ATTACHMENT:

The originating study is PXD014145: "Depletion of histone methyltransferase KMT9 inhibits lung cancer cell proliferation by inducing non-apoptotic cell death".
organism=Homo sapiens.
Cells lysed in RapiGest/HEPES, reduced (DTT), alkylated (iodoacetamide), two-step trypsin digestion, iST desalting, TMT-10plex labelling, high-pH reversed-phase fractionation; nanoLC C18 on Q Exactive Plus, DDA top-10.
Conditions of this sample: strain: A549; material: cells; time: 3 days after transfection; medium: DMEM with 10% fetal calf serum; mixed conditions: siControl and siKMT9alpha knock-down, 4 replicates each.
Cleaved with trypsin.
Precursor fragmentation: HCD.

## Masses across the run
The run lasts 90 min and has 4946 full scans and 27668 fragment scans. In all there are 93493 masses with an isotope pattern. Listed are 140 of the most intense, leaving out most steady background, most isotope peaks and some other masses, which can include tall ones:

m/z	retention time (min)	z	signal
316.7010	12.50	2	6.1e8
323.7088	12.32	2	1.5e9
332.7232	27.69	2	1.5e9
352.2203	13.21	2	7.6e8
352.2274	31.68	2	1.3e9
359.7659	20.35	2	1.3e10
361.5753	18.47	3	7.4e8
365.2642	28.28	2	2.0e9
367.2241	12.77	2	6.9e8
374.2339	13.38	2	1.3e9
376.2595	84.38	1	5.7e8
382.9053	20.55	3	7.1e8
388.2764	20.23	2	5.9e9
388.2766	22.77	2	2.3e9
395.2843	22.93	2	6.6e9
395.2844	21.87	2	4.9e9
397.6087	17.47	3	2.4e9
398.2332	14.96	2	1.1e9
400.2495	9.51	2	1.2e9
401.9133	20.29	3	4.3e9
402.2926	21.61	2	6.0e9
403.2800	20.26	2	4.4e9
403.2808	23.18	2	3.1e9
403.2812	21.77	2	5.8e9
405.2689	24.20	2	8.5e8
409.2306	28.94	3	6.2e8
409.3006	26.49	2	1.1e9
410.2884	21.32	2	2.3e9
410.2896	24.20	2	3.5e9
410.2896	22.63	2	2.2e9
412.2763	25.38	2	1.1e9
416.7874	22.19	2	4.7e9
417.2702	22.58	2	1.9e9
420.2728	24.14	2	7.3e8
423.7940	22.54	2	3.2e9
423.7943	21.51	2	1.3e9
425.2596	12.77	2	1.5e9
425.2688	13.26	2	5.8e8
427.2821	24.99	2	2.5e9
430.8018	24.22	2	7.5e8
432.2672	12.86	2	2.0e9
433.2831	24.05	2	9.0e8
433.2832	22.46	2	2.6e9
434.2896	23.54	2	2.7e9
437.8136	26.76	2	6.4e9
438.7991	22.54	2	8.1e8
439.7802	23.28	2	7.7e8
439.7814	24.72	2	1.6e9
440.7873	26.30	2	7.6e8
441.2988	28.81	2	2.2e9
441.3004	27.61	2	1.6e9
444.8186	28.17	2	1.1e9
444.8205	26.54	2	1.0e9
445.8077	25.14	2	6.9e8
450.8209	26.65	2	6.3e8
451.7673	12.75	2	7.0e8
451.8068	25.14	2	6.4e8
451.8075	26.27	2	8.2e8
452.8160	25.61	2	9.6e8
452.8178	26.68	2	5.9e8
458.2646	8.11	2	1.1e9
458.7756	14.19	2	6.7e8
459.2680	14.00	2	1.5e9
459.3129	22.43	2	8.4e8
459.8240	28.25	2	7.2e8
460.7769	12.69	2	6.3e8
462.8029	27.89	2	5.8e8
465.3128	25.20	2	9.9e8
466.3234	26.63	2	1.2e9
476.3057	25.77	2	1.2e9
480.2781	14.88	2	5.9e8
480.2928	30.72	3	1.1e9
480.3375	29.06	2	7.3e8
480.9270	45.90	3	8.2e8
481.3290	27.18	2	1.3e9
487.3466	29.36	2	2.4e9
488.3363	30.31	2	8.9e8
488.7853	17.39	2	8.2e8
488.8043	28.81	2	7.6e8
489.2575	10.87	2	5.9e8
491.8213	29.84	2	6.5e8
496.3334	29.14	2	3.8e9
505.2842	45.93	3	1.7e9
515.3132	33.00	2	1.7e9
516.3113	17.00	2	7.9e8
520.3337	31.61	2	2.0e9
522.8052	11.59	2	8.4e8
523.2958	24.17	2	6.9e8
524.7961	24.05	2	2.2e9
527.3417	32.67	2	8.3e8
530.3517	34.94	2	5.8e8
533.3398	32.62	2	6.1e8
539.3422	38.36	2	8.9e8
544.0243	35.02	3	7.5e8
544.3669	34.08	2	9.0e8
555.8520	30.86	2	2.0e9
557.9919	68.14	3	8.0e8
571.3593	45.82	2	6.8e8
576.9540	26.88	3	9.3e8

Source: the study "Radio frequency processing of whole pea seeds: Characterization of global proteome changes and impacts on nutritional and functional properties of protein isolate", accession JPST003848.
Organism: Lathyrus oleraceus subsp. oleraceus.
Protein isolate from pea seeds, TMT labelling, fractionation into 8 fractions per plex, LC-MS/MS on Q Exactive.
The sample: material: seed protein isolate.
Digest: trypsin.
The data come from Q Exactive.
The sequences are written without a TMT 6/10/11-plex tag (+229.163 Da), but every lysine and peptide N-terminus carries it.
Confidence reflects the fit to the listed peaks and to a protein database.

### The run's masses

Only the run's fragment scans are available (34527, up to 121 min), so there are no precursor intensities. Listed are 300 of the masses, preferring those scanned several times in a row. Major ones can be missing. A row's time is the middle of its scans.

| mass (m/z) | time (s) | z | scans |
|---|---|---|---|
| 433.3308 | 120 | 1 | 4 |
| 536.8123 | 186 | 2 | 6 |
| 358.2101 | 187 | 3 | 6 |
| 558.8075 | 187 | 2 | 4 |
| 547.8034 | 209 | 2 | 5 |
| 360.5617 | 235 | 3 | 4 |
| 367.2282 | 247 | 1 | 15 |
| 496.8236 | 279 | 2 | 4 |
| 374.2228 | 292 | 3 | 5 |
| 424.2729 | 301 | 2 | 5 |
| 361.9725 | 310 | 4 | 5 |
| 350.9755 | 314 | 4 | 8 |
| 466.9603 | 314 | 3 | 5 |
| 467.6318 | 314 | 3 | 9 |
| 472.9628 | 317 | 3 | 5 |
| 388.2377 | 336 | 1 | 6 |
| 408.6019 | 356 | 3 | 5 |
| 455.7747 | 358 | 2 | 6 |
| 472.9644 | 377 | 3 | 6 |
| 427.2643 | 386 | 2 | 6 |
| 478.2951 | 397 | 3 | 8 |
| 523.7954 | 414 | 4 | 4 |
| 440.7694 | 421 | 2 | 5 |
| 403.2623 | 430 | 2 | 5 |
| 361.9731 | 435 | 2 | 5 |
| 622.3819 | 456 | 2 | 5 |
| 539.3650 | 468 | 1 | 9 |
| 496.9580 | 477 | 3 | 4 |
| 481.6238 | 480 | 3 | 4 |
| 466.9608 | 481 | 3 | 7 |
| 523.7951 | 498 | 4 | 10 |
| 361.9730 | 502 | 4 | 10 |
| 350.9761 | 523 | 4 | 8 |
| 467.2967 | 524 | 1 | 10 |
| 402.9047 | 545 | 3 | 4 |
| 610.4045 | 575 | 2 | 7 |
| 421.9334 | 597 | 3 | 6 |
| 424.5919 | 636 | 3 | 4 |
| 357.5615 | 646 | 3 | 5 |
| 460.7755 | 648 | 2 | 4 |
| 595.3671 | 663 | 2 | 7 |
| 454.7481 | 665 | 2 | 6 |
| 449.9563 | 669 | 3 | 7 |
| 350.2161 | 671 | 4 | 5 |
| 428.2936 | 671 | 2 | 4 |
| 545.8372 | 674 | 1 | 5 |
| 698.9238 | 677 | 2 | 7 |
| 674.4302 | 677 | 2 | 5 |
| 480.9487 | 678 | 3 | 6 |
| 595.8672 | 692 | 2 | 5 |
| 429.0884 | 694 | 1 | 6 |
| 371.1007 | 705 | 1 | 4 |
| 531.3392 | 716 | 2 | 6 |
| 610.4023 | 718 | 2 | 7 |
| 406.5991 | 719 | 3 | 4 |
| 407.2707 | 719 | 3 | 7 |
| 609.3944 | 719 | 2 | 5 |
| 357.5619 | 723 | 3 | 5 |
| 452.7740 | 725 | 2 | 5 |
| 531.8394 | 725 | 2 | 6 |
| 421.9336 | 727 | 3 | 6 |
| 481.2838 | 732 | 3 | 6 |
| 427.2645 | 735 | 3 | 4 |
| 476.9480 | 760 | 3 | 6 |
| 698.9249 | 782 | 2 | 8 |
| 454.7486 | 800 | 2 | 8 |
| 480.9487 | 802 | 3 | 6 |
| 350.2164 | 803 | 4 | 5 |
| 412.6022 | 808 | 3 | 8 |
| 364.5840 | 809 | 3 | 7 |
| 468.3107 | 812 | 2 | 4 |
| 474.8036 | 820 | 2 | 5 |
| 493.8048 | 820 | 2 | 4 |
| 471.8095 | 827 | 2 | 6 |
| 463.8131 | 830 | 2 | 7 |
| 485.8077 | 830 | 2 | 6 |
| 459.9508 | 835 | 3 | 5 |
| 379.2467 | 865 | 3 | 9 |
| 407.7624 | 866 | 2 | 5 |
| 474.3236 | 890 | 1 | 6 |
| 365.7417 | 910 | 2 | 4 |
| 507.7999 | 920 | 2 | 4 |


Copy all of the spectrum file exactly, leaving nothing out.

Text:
The originating study is PXD014145: "Depletion of histone methyltransferase KMT9 inhibits lung cancer cell proliferation by inducing non-apoptotic cell death".
organism=Homo sapiens.
Cells lysed in RapiGest/HEPES, reduced (DTT), alkylated (iodoacetamide), two-step trypsin digestion, iST desalting, TMT-10plex labelling, high-pH reversed-phase fractionation; nanoLC C18 on Q Exactive Plus, DDA top-10.
Conditions of this sample: strain: A549; material: cells; time: 3 days after transfection; medium: DMEM with 10% fetal calf serum; mixed conditions: siControl and siKMT9alpha knock-down, 4 replicates each.
Cleaved with trypsin.
Precursor fragmentation: HCD.

## Masses across the run
The run lasts 90 min and has 4946 full scans and 27668 fragment scans. In all there are 93493 masses with an isotope pattern. Listed are 140 of the most intense, leaving out most steady background, most isotope peaks and some other masses, which can include tall ones:

m/z	retention time (min)	z	signal
316.7010	12.50	2	6.1e8
323.7088	12.32	2	1.5e9
332.7232	27.69	2	1.5e9
352.2203	13.21	2	7.6e8
352.2274	31.68	2	1.3e9
359.7659	20.35	2	1.3e10
361.5753	18.47	3	7.4e8
365.2642	28.28	2	2.0e9
367.2241	12.77	2	6.9e8
374.2339	13.38	2	1.3e9
376.2595	84.38	1	5.7e8
382.9053	20.55	3	7.1e8
388.2764	20.23	2	5.9e9
388.2766	22.77	2	2.3e9
395.2843	22.93	2	6.6e9
395.2844	21.87	2	4.9e9
397.6087	17.47	3	2.4e9
398.2332	14.96	2	1.1e9
400.2495	9.51	2	1.2e9
401.9133	20.29	3	4.3e9
402.2926	21.61	2	6.0e9
403.2800	20.26	2	4.4e9
403.2808	23.18	2	3.1e9
403.2812	21.77	2	5.8e9
405.2689	24.20	2	8.5e8
409.2306	28.94	3	6.2e8
409.3006	26.49	2	1.1e9
410.2884	21.32	2	2.3e9
410.2896	24.20	2	3.5e9
410.2896	22.63	2	2.2e9
412.2763	25.38	2	1.1e9
416.7874	22.19	2	4.7e9
417.2702	22.58	2	1.9e9
420.2728	24.14	2	7.3e8
423.7940	22.54	2	3.2e9
423.7943	21.51	2	1.3e9
425.2596	12.77	2	1.5e9
425.2688	13.26	2	5.8e8
427.2821	24.99	2	2.5e9
430.8018	24.22	2	7.5e8
432.2672	12.86	2	2.0e9
433.2831	24.05	2	9.0e8
433.2832	22.46	2	2.6e9
434.2896	23.54	2	2.7e9
437.8136	26.76	2	6.4e9
438.7991	22.54	2	8.1e8
439.7802	23.28	2	7.7e8
439.7814	24.72	2	1.6e9
440.7873	26.30	2	7.6e8
441.2988	28.81	2	2.2e9
441.3004	27.61	2	1.6e9
444.8186	28.17	2	1.1e9
444.8205	26.54	2	1.0e9
445.8077	25.14	2	6.9e8
450.8209	26.65	2	6.3e8
451.7673	12.75	2	7.0e8
451.8068	25.14	2	6.4e8
451.8075	26.27	2	8.2e8
452.8160	25.61	2	9.6e8
452.8178	26.68	2	5.9e8
458.2646	8.11	2	1.1e9
458.7756	14.19	2	6.7e8
459.2680	14.00	2	1.5e9
459.3129	22.43	2	8.4e8
459.8240	28.25	2	7.2e8
460.7769	12.69	2	6.3e8
462.8029	27.89	2	5.8e8
465.3128	25.20	2	9.9e8
466.3234	26.63	2	1.2e9
476.3057	25.77	2	1.2e9
480.2781	14.88	2	5.9e8
480.2928	30.72	3	1.1e9
480.3375	29.06	2	7.3e8
480.9270	45.90	3	8.2e8
481.3290	27.18	2	1.3e9
487.3466	29.36	2	2.4e9
488.3363	30.31	2	8.9e8
488.7853	17.39	2	8.2e8
488.8043	28.81	2	7.6e8
489.2575	10.87	2	5.9e8
491.8213	29.84	2	6.5e8
496.3334	29.14	2	3.8e9
505.2842	45.93	3	1.7e9
515.3132	33.00	2	1.7e9
516.3113	17.00	2	7.9e8
520.3337	31.61	2	2.0e9
522.8052	11.59	2	8.4e8
523.2958	24.17	2	6.9e8
524.7961	24.05	2	2.2e9
527.3417	32.67	2	8.3e8
530.3517	34.94	2	5.8e8
533.3398	32.62	2	6.1e8
539.3422	38.36	2	8.9e8
544.0243	35.02	3	7.5e8
544.3669	34.08	2	9.0e8
555.8520	30.86	2	2.0e9
557.9919	68.14	3	8.0e8
571.3593	45.82	2	6.8e8
576.9540	26.88	3	9.3e8

Source: the study "Radio frequency processing of whole pea seeds: Characterization of global proteome changes and impacts on nutritional and functional properties of protein isolate", accession JPST003848.
Organism: Lathyrus oleraceus subsp. oleraceus.
Protein isolate from pea seeds, TMT labelling, fractionation into 8 fractions per plex, LC-MS/MS on Q Exactive.
The sample: material: seed protein isolate.
Digest: trypsin.
The data come from Q Exactive.
The sequences are written without a TMT 6/10/11-plex tag (+229.163 Da), but every lysine and peptide N-terminus carries it.
Confidence reflects the fit to the listed peaks and to a protein database.

### The run's masses

Only the run's fragment scans are available (34527, up to 121 min), so there are no precursor intensities. Listed are 300 of the masses, preferring those scanned several times in a row. Major ones can be missing. A row's time is the middle of its scans.

| mass (m/z) | time (s) | z | scans |
|---|---|---|---|
| 433.3308 | 120 | 1 | 4 |
| 536.8123 | 186 | 2 | 6 |
| 358.2101 | 187 | 3 | 6 |
| 558.8075 | 187 | 2 | 4 |
| 547.8034 | 209 | 2 | 5 |
| 360.5617 | 235 | 3 | 4 |
| 367.2282 | 247 | 1 | 15 |
| 496.8236 | 279 | 2 | 4 |
| 374.2228 | 292 | 3 | 5 |
| 424.2729 | 301 | 2 | 5 |
| 361.9725 | 310 | 4 | 5 |
| 350.9755 | 314 | 4 | 8 |
| 466.9603 | 314 | 3 | 5 |
| 467.6318 | 314 | 3 | 9 |
| 472.9628 | 317 | 3 | 5 |
| 388.2377 | 336 | 1 | 6 |
| 408.6019 | 356 | 3 | 5 |
| 455.7747 | 358 | 2 | 6 |
| 472.9644 | 377 | 3 | 6 |
| 427.2643 | 386 | 2 | 6 |
| 478.2951 | 397 | 3 | 8 |
| 523.7954 | 414 | 4 | 4 |
| 440.7694 | 421 | 2 | 5 |
| 403.2623 | 430 | 2 | 5 |
| 361.9731 | 435 | 2 | 5 |
| 622.3819 | 456 | 2 | 5 |
| 539.3650 | 468 | 1 | 9 |
| 496.9580 | 477 | 3 | 4 |
| 481.6238 | 480 | 3 | 4 |
| 466.9608 | 481 | 3 | 7 |
| 523.7951 | 498 | 4 | 10 |
| 361.9730 | 502 | 4 | 10 |
| 350.9761 | 523 | 4 | 8 |
| 467.2967 | 524 | 1 | 10 |
| 402.9047 | 545 | 3 | 4 |
| 610.4045 | 575 | 2 | 7 |
| 421.9334 | 597 | 3 | 6 |
| 424.5919 | 636 | 3 | 4 |
| 357.5615 | 646 | 3 | 5 |
| 460.7755 | 648 | 2 | 4 |
| 595.3671 | 663 | 2 | 7 |
| 454.7481 | 665 | 2 | 6 |
| 449.9563 | 669 | 3 | 7 |
| 350.2161 | 671 | 4 | 5 |
| 428.2936 | 671 | 2 | 4 |
| 545.8372 | 674 | 1 | 5 |
| 698.9238 | 677 | 2 | 7 |
| 674.4302 | 677 | 2 | 5 |
| 480.9487 | 678 | 3 | 6 |
| 595.8672 | 692 | 2 | 5 |
| 429.0884 | 694 | 1 | 6 |
| 371.1007 | 705 | 1 | 4 |
| 531.3392 | 716 | 2 | 6 |
| 610.4023 | 718 | 2 | 7 |
| 406.5991 | 719 | 3 | 4 |
| 407.2707 | 719 | 3 | 7 |
| 609.3944 | 719 | 2 | 5 |
| 357.5619 | 723 | 3 | 5 |
| 452.7740 | 725 | 2 | 5 |
| 531.8394 | 725 | 2 | 6 |
| 421.9336 | 727 | 3 | 6 |
| 481.2838 | 732 | 3 | 6 |
| 427.2645 | 735 | 3 | 4 |
| 476.9480 | 760 | 3 | 6 |
| 698.9249 | 782 | 2 | 8 |
| 454.7486 | 800 | 2 | 8 |
| 480.9487 | 802 | 3 | 6 |
| 350.2164 | 803 | 4 | 5 |
| 412.6022 | 808 | 3 | 8 |
| 364.5840 | 809 | 3 | 7 |
| 468.3107 | 812 | 2 | 4 |
| 474.8036 | 820 | 2 | 5 |
| 493.8048 | 820 | 2 | 4 |
| 471.8095 | 827 | 2 | 6 |
| 463.8131 | 830 | 2 | 7 |
| 485.8077 | 830 | 2 | 6 |
| 459.9508 | 835 | 3 | 5 |
| 379.2467 | 865 | 3 | 9 |
| 407.7624 | 866 | 2 | 5 |
| 474.3236 | 890 | 1 | 6 |
| 365.7417 | 910 | 2 | 4 |
| 507.7999 | 920 | 2 | 4 |